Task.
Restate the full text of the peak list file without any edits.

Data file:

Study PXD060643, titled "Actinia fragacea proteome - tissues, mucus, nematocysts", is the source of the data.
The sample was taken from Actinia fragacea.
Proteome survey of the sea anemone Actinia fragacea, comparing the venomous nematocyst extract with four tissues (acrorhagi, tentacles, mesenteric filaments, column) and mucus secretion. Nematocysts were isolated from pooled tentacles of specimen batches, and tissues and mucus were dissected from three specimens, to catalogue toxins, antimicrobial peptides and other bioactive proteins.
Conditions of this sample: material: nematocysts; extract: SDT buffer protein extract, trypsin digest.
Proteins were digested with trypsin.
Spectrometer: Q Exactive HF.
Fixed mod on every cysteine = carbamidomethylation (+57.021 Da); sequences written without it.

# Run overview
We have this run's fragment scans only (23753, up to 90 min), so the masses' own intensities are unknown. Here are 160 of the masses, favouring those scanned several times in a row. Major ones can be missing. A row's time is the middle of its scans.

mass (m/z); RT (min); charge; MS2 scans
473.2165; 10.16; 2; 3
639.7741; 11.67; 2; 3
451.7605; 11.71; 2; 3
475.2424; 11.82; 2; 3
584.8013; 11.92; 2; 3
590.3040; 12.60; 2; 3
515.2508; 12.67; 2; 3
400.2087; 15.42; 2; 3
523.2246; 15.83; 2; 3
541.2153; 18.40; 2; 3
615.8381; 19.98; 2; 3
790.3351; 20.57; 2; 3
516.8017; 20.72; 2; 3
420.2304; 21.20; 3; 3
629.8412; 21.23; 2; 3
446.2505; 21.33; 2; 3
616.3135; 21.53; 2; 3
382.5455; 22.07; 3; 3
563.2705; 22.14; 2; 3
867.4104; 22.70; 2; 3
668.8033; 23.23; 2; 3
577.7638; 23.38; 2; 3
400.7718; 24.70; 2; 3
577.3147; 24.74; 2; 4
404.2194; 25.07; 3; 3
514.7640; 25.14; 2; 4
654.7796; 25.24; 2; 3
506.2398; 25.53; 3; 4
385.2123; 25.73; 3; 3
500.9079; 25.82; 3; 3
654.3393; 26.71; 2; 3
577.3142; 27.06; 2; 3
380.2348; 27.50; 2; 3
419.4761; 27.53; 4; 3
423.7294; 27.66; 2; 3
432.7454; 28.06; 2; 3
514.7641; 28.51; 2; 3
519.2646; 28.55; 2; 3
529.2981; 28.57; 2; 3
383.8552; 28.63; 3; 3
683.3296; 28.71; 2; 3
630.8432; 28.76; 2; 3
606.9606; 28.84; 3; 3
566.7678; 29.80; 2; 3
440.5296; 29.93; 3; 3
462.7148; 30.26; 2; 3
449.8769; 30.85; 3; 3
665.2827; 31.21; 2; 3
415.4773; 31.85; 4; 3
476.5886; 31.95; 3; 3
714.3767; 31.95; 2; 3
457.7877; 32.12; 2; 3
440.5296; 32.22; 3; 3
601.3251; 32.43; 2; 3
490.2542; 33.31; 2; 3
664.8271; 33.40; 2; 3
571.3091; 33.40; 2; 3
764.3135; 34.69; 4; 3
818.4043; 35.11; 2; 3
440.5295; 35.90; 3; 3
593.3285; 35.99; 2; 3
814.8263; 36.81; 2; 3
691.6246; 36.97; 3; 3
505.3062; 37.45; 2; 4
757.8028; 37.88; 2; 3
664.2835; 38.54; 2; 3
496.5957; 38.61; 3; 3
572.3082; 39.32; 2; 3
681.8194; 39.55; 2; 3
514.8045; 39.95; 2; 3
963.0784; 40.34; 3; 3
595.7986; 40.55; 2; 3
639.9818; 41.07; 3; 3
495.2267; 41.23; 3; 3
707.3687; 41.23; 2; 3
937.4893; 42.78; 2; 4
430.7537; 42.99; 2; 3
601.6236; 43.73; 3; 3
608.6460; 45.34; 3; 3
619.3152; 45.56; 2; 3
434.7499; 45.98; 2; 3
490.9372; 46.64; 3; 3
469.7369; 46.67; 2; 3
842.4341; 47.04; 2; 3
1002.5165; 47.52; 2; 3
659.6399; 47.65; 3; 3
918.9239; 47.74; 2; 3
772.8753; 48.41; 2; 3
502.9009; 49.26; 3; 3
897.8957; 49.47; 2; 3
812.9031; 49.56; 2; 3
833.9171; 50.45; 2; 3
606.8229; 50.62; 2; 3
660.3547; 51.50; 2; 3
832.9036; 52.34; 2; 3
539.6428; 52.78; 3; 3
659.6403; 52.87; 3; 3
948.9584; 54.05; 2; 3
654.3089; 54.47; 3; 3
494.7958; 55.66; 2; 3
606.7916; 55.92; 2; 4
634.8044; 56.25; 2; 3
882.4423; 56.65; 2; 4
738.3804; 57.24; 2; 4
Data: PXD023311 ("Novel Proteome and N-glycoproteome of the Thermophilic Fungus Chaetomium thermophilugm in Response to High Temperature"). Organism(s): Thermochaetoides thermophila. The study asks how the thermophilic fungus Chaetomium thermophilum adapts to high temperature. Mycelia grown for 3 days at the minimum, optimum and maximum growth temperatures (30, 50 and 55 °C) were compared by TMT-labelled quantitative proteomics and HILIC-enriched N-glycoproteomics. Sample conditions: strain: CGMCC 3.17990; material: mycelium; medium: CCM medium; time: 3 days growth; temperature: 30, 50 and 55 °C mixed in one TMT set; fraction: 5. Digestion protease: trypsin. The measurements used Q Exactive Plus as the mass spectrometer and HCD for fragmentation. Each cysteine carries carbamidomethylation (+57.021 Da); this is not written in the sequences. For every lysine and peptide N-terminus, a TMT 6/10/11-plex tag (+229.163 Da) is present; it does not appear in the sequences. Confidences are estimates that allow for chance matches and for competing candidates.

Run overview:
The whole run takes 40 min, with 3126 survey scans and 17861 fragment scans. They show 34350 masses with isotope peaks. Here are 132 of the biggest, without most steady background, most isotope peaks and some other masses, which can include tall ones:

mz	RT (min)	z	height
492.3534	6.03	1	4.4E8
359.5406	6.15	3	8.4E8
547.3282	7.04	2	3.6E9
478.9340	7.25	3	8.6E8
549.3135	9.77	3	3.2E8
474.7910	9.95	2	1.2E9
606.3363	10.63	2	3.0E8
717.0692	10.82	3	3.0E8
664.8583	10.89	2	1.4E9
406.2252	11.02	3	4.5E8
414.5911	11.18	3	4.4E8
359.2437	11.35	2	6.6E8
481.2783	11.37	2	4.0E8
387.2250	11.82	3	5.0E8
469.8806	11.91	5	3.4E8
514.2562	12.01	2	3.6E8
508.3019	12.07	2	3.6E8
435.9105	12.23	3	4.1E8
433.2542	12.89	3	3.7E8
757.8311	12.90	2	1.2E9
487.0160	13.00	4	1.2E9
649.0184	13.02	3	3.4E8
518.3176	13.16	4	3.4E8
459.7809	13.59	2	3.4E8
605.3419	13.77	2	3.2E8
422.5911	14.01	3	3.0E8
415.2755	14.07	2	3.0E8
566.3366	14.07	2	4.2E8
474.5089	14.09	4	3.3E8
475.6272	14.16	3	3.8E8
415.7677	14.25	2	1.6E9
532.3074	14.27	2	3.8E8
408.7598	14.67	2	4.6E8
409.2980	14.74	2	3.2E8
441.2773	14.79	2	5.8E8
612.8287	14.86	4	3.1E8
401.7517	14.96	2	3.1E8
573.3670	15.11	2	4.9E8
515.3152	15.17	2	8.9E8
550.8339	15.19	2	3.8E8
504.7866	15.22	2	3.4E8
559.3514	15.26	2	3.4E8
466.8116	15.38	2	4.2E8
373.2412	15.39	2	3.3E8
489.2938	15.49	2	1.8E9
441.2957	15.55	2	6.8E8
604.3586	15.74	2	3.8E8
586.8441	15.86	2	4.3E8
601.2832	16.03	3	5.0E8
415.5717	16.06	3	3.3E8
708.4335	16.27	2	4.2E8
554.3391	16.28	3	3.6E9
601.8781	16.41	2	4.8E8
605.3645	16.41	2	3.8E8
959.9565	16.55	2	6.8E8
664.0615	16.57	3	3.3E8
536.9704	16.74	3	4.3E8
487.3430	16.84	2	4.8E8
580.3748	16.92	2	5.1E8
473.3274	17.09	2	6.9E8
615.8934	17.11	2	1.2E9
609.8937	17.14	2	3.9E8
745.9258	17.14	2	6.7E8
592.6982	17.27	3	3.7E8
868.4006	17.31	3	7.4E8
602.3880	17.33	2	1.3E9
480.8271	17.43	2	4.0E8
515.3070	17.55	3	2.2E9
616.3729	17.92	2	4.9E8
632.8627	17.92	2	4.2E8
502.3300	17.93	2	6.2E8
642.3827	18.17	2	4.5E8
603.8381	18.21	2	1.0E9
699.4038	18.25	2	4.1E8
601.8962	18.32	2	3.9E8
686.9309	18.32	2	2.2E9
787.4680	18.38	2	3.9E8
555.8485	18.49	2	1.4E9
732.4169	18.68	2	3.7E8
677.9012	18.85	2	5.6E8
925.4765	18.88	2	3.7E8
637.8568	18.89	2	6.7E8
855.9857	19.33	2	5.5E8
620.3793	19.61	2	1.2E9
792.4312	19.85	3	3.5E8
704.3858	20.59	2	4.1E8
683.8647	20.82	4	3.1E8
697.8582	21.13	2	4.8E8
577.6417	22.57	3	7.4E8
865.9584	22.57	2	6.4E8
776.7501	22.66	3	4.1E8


Study PXD060643, titled "Actinia fragacea proteome - tissues, mucus, nematocysts", is the source of the data.
The sample was taken from Actinia fragacea.
Proteome survey of the sea anemone Actinia fragacea, comparing the venomous nematocyst extract with four tissues (acrorhagi, tentacles, mesenteric filaments, column) and mucus secretion. Nematocysts were isolated from pooled tentacles of specimen batches, and tissues and mucus were dissected from three specimens, to catalogue toxins, antimicrobial peptides and other bioactive proteins.
Conditions of this sample: material: nematocysts; extract: SDT buffer protein extract, trypsin digest.
Proteins were digested with trypsin.
Spectrometer: Q Exactive HF.
Fixed mod on every cysteine = carbamidomethylation (+57.021 Da); sequences written without it.

# Run overview
We have this run's fragment scans only (23753, up to 90 min), so the masses' own intensities are unknown. Here are 160 of the masses, favouring those scanned several times in a row. Major ones can be missing. A row's time is the middle of its scans.

mass (m/z); RT (min); charge; MS2 scans
473.2165; 10.16; 2; 3
639.7741; 11.67; 2; 3
451.7605; 11.71; 2; 3
475.2424; 11.82; 2; 3
584.8013; 11.92; 2; 3
590.3040; 12.60; 2; 3
515.2508; 12.67; 2; 3
400.2087; 15.42; 2; 3
523.2246; 15.83; 2; 3
541.2153; 18.40; 2; 3
615.8381; 19.98; 2; 3
790.3351; 20.57; 2; 3
516.8017; 20.72; 2; 3
420.2304; 21.20; 3; 3
629.8412; 21.23; 2; 3
446.2505; 21.33; 2; 3
616.3135; 21.53; 2; 3
382.5455; 22.07; 3; 3
563.2705; 22.14; 2; 3
867.4104; 22.70; 2; 3
668.8033; 23.23; 2; 3
577.7638; 23.38; 2; 3
400.7718; 24.70; 2; 3
577.3147; 24.74; 2; 4
404.2194; 25.07; 3; 3
514.7640; 25.14; 2; 4
654.7796; 25.24; 2; 3
506.2398; 25.53; 3; 4
385.2123; 25.73; 3; 3
500.9079; 25.82; 3; 3
654.3393; 26.71; 2; 3
577.3142; 27.06; 2; 3
380.2348; 27.50; 2; 3
419.4761; 27.53; 4; 3
423.7294; 27.66; 2; 3
432.7454; 28.06; 2; 3
514.7641; 28.51; 2; 3
519.2646; 28.55; 2; 3
529.2981; 28.57; 2; 3
383.8552; 28.63; 3; 3
683.3296; 28.71; 2; 3
630.8432; 28.76; 2; 3
606.9606; 28.84; 3; 3
566.7678; 29.80; 2; 3
440.5296; 29.93; 3; 3
462.7148; 30.26; 2; 3
449.8769; 30.85; 3; 3
665.2827; 31.21; 2; 3
415.4773; 31.85; 4; 3
476.5886; 31.95; 3; 3
714.3767; 31.95; 2; 3
457.7877; 32.12; 2; 3
440.5296; 32.22; 3; 3
601.3251; 32.43; 2; 3
490.2542; 33.31; 2; 3
664.8271; 33.40; 2; 3
571.3091; 33.40; 2; 3
764.3135; 34.69; 4; 3
818.4043; 35.11; 2; 3
440.5295; 35.90; 3; 3
593.3285; 35.99; 2; 3
814.8263; 36.81; 2; 3
691.6246; 36.97; 3; 3
505.3062; 37.45; 2; 4
757.8028; 37.88; 2; 3
664.2835; 38.54; 2; 3
496.5957; 38.61; 3; 3
572.3082; 39.32; 2; 3
681.8194; 39.55; 2; 3
514.8045; 39.95; 2; 3
963.0784; 40.34; 3; 3
595.7986; 40.55; 2; 3
639.9818; 41.07; 3; 3
495.2267; 41.23; 3; 3
707.3687; 41.23; 2; 3
937.4893; 42.78; 2; 4
430.7537; 42.99; 2; 3
601.6236; 43.73; 3; 3
608.6460; 45.34; 3; 3
619.3152; 45.56; 2; 3
434.7499; 45.98; 2; 3
490.9372; 46.64; 3; 3
469.7369; 46.67; 2; 3
842.4341; 47.04; 2; 3
1002.5165; 47.52; 2; 3
659.6399; 47.65; 3; 3
918.9239; 47.74; 2; 3
772.8753; 48.41; 2; 3
502.9009; 49.26; 3; 3
897.8957; 49.47; 2; 3
812.9031; 49.56; 2; 3
833.9171; 50.45; 2; 3
606.8229; 50.62; 2; 3
660.3547; 51.50; 2; 3
832.9036; 52.34; 2; 3
539.6428; 52.78; 3; 3
659.6403; 52.87; 3; 3
948.9584; 54.05; 2; 3
654.3089; 54.47; 3; 3
494.7958; 55.66; 2; 3
606.7916; 55.92; 2; 4
634.8044; 56.25; 2; 3
882.4423; 56.65; 2; 4
738.3804; 57.24; 2; 4
Data: PXD023311 ("Novel Proteome and N-glycoproteome of the Thermophilic Fungus Chaetomium thermophilugm in Response to High Temperature"). Organism(s): Thermochaetoides thermophila. The study asks how the thermophilic fungus Chaetomium thermophilum adapts to high temperature. Mycelia grown for 3 days at the minimum, optimum and maximum growth temperatures (30, 50 and 55 °C) were compared by TMT-labelled quantitative proteomics and HILIC-enriched N-glycoproteomics. Sample conditions: strain: CGMCC 3.17990; material: mycelium; medium: CCM medium; time: 3 days growth; temperature: 30, 50 and 55 °C mixed in one TMT set; fraction: 5. Digestion protease: trypsin. The measurements used Q Exactive Plus as the mass spectrometer and HCD for fragmentation. Each cysteine carries carbamidomethylation (+57.021 Da); this is not written in the sequences. For every lysine and peptide N-terminus, a TMT 6/10/11-plex tag (+229.163 Da) is present; it does not appear in the sequences. Confidences are estimates that allow for chance matches and for competing candidates.

Run overview:
The whole run takes 40 min, with 3126 survey scans and 17861 fragment scans. They show 34350 masses with isotope peaks. Here are 132 of the biggest, without most steady background, most isotope peaks and some other masses, which can include tall ones:

mz	RT (min)	z	height
492.3534	6.03	1	4.4E8
359.5406	6.15	3	8.4E8
547.3282	7.04	2	3.6E9
478.9340	7.25	3	8.6E8
549.3135	9.77	3	3.2E8
474.7910	9.95	2	1.2E9
606.3363	10.63	2	3.0E8
717.0692	10.82	3	3.0E8
664.8583	10.89	2	1.4E9
406.2252	11.02	3	4.5E8
414.5911	11.18	3	4.4E8
359.2437	11.35	2	6.6E8
481.2783	11.37	2	4.0E8
387.2250	11.82	3	5.0E8
469.8806	11.91	5	3.4E8
514.2562	12.01	2	3.6E8
508.3019	12.07	2	3.6E8
435.9105	12.23	3	4.1E8
433.2542	12.89	3	3.7E8
757.8311	12.90	2	1.2E9
487.0160	13.00	4	1.2E9
649.0184	13.02	3	3.4E8
518.3176	13.16	4	3.4E8
459.7809	13.59	2	3.4E8
605.3419	13.77	2	3.2E8
422.5911	14.01	3	3.0E8
415.2755	14.07	2	3.0E8
566.3366	14.07	2	4.2E8
474.5089	14.09	4	3.3E8
475.6272	14.16	3	3.8E8
415.7677	14.25	2	1.6E9
532.3074	14.27	2	3.8E8
408.7598	14.67	2	4.6E8
409.2980	14.74	2	3.2E8
441.2773	14.79	2	5.8E8
612.8287	14.86	4	3.1E8
401.7517	14.96	2	3.1E8
573.3670	15.11	2	4.9E8
515.3152	15.17	2	8.9E8
550.8339	15.19	2	3.8E8
504.7866	15.22	2	3.4E8
559.3514	15.26	2	3.4E8
466.8116	15.38	2	4.2E8
373.2412	15.39	2	3.3E8
489.2938	15.49	2	1.8E9
441.2957	15.55	2	6.8E8
604.3586	15.74	2	3.8E8
586.8441	15.86	2	4.3E8
601.2832	16.03	3	5.0E8
415.5717	16.06	3	3.3E8
708.4335	16.27	2	4.2E8
554.3391	16.28	3	3.6E9
601.8781	16.41	2	4.8E8
605.3645	16.41	2	3.8E8
959.9565	16.55	2	6.8E8
664.0615	16.57	3	3.3E8
536.9704	16.74	3	4.3E8
487.3430	16.84	2	4.8E8
580.3748	16.92	2	5.1E8
473.3274	17.09	2	6.9E8
615.8934	17.11	2	1.2E9
609.8937	17.14	2	3.9E8
745.9258	17.14	2	6.7E8
592.6982	17.27	3	3.7E8
868.4006	17.31	3	7.4E8
602.3880	17.33	2	1.3E9
480.8271	17.43	2	4.0E8
515.3070	17.55	3	2.2E9
616.3729	17.92	2	4.9E8
632.8627	17.92	2	4.2E8
502.3300	17.93	2	6.2E8
642.3827	18.17	2	4.5E8
603.8381	18.21	2	1.0E9
699.4038	18.25	2	4.1E8
601.8962	18.32	2	3.9E8
686.9309	18.32	2	2.2E9
787.4680	18.38	2	3.9E8
555.8485	18.49	2	1.4E9
732.4169	18.68	2	3.7E8
677.9012	18.85	2	5.6E8
925.4765	18.88	2	3.7E8
637.8568	18.89	2	6.7E8
855.9857	19.33	2	5.5E8
620.3793	19.61	2	1.2E9
792.4312	19.85	3	3.5E8
704.3858	20.59	2	4.1E8
683.8647	20.82	4	3.1E8
697.8582	21.13	2	4.8E8
577.6417	22.57	3	7.4E8
865.9584	22.57	2	6.4E8
776.7501	22.66	3	4.1E8